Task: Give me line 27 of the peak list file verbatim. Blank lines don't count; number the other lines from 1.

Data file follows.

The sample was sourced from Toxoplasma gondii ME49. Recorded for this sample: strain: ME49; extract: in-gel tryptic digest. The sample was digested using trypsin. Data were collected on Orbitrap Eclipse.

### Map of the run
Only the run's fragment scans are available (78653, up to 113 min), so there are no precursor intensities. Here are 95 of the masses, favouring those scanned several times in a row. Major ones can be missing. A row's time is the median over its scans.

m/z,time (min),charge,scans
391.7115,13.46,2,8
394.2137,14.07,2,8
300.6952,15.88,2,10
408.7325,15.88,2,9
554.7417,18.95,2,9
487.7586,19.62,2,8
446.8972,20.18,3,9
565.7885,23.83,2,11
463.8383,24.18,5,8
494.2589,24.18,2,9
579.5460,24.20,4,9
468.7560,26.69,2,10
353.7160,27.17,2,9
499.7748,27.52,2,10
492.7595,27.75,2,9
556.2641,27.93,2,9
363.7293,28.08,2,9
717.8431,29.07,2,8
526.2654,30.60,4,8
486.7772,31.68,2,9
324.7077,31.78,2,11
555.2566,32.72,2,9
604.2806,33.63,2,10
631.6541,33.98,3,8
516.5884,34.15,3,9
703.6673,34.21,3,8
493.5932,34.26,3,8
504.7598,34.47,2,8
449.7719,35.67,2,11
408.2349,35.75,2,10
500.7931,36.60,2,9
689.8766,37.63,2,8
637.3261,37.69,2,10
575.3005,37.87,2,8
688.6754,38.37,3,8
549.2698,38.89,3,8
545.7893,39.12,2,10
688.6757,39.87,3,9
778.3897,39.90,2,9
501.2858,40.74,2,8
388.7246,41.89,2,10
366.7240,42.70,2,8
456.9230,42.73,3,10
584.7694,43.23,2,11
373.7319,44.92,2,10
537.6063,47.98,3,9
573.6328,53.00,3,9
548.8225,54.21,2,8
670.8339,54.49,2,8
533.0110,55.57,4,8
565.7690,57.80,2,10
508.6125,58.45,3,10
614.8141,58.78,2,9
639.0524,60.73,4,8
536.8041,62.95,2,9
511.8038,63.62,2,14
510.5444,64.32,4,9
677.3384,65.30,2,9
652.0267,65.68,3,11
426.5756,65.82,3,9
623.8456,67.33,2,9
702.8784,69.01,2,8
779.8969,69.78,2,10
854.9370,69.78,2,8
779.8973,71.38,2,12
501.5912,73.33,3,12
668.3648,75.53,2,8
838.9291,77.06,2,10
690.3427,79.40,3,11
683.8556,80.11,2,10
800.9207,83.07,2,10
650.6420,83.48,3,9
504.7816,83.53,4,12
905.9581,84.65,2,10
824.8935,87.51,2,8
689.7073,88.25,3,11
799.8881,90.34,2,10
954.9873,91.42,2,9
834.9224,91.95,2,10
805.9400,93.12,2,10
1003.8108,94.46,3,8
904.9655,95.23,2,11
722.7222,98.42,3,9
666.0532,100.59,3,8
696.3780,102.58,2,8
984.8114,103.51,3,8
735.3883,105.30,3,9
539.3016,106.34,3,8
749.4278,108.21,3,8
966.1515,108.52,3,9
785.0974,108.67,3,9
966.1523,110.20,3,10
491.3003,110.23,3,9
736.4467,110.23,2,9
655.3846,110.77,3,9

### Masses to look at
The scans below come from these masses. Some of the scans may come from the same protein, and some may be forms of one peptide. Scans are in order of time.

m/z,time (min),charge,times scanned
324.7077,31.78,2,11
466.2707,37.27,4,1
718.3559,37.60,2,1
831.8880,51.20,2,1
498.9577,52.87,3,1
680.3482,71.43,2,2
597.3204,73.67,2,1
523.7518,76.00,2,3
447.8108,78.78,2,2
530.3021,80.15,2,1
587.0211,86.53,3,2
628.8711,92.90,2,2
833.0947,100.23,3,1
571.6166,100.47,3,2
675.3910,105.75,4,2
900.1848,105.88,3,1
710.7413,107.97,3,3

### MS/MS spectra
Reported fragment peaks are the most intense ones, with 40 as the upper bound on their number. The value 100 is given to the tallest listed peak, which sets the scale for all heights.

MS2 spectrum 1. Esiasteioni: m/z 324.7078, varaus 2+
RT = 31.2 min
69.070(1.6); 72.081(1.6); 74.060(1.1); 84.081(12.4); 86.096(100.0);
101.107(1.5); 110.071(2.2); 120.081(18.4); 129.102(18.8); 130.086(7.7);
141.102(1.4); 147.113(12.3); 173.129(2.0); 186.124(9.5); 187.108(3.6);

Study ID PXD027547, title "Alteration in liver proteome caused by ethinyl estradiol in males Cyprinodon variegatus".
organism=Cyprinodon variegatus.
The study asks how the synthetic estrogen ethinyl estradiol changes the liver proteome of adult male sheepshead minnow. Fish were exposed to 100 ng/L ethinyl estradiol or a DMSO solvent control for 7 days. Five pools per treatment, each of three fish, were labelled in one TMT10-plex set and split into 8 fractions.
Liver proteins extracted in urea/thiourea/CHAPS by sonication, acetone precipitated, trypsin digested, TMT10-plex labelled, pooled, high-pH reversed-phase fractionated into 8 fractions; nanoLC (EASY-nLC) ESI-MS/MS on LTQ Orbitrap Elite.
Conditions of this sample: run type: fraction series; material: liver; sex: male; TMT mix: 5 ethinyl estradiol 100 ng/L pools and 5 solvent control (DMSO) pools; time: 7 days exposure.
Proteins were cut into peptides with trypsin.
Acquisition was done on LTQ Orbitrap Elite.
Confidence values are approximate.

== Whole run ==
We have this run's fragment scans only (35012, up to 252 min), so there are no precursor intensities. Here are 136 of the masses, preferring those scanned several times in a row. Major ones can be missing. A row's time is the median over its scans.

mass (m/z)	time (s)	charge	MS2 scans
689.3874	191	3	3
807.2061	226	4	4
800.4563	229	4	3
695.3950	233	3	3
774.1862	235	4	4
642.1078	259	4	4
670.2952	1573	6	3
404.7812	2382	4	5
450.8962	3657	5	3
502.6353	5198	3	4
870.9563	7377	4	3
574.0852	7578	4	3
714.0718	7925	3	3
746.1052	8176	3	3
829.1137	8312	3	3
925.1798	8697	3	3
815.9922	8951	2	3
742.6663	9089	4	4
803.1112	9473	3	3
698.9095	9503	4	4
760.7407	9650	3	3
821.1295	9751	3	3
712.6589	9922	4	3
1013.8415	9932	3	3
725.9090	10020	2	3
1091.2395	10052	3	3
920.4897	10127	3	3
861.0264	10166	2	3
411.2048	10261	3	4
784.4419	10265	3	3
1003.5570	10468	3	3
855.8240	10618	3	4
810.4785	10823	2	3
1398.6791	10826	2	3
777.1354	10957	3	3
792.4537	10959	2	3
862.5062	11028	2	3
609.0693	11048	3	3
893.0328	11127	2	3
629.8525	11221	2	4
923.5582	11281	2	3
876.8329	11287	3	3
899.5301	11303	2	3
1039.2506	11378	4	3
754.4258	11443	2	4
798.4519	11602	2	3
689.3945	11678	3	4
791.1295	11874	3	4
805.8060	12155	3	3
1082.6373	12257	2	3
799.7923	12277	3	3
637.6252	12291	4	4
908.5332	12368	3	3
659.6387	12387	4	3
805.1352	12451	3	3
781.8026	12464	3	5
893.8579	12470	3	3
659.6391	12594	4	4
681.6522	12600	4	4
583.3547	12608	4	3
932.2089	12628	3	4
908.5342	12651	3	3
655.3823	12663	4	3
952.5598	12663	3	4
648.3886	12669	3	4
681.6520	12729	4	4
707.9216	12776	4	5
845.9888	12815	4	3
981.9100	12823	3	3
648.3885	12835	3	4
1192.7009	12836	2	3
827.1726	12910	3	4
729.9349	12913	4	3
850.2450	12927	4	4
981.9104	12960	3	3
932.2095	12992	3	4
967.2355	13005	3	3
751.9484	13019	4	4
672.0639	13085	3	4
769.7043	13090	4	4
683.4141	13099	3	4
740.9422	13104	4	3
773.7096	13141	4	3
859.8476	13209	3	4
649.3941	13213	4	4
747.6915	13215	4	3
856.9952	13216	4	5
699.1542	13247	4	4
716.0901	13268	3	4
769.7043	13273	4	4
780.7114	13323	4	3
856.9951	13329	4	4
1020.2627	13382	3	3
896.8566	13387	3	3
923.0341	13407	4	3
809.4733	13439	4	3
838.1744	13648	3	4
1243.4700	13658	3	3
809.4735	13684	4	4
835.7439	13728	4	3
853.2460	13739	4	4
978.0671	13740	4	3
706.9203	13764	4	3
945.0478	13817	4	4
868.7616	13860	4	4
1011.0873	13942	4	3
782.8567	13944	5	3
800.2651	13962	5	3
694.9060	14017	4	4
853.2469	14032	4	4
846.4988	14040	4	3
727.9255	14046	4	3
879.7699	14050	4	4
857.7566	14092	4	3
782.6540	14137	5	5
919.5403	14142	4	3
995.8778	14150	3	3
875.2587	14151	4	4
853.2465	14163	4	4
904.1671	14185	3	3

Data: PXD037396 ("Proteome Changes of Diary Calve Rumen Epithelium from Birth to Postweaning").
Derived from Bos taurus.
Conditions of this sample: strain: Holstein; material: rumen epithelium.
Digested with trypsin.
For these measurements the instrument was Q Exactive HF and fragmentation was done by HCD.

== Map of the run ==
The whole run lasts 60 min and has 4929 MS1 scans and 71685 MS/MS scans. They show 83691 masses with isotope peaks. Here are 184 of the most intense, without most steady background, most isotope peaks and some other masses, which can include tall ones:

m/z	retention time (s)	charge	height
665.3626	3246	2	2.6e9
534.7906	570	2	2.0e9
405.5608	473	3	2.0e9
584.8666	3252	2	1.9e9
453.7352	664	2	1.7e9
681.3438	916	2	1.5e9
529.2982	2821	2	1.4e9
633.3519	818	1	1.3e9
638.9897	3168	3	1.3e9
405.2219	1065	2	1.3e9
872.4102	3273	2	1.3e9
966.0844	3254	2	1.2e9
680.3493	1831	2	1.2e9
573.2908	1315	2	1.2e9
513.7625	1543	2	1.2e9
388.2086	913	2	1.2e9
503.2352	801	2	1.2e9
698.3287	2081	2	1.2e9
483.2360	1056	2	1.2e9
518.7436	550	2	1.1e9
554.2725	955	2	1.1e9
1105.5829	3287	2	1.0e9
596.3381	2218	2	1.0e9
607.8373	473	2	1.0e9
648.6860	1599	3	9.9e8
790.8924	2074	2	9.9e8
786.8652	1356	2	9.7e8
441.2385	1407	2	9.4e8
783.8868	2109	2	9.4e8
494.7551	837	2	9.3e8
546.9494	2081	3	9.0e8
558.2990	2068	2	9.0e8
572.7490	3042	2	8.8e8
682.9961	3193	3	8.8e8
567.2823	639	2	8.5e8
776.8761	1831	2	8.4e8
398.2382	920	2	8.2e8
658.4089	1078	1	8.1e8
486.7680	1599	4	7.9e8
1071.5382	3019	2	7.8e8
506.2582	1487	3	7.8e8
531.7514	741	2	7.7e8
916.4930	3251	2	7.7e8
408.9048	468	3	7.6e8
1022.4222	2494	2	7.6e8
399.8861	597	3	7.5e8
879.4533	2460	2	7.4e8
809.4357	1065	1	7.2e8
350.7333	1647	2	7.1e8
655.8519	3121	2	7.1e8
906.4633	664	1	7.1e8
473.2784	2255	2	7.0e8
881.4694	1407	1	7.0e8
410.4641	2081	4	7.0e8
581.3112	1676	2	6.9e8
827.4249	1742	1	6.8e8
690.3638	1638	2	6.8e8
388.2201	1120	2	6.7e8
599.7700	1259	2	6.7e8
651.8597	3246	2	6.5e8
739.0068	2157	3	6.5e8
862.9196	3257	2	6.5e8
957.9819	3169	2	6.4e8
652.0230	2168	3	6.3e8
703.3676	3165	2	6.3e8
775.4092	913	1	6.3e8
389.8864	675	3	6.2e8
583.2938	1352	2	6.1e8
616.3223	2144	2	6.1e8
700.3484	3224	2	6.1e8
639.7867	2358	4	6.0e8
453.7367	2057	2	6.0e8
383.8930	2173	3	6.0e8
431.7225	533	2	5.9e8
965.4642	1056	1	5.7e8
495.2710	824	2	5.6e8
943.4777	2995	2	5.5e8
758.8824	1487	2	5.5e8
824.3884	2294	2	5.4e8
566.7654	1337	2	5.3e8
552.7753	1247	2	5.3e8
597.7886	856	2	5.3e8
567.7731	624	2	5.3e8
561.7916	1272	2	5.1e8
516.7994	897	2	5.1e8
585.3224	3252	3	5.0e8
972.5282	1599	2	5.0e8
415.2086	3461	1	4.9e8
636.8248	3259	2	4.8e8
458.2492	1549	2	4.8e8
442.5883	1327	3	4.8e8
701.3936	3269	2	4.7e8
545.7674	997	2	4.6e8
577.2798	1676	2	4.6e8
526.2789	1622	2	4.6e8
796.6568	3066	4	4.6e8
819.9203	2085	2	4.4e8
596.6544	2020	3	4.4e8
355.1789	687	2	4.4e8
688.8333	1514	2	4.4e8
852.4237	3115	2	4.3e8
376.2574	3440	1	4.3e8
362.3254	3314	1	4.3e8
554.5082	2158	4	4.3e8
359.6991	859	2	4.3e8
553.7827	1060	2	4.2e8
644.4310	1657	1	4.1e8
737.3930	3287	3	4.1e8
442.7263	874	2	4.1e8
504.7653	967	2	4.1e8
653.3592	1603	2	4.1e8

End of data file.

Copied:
604.2806,33.63,2,10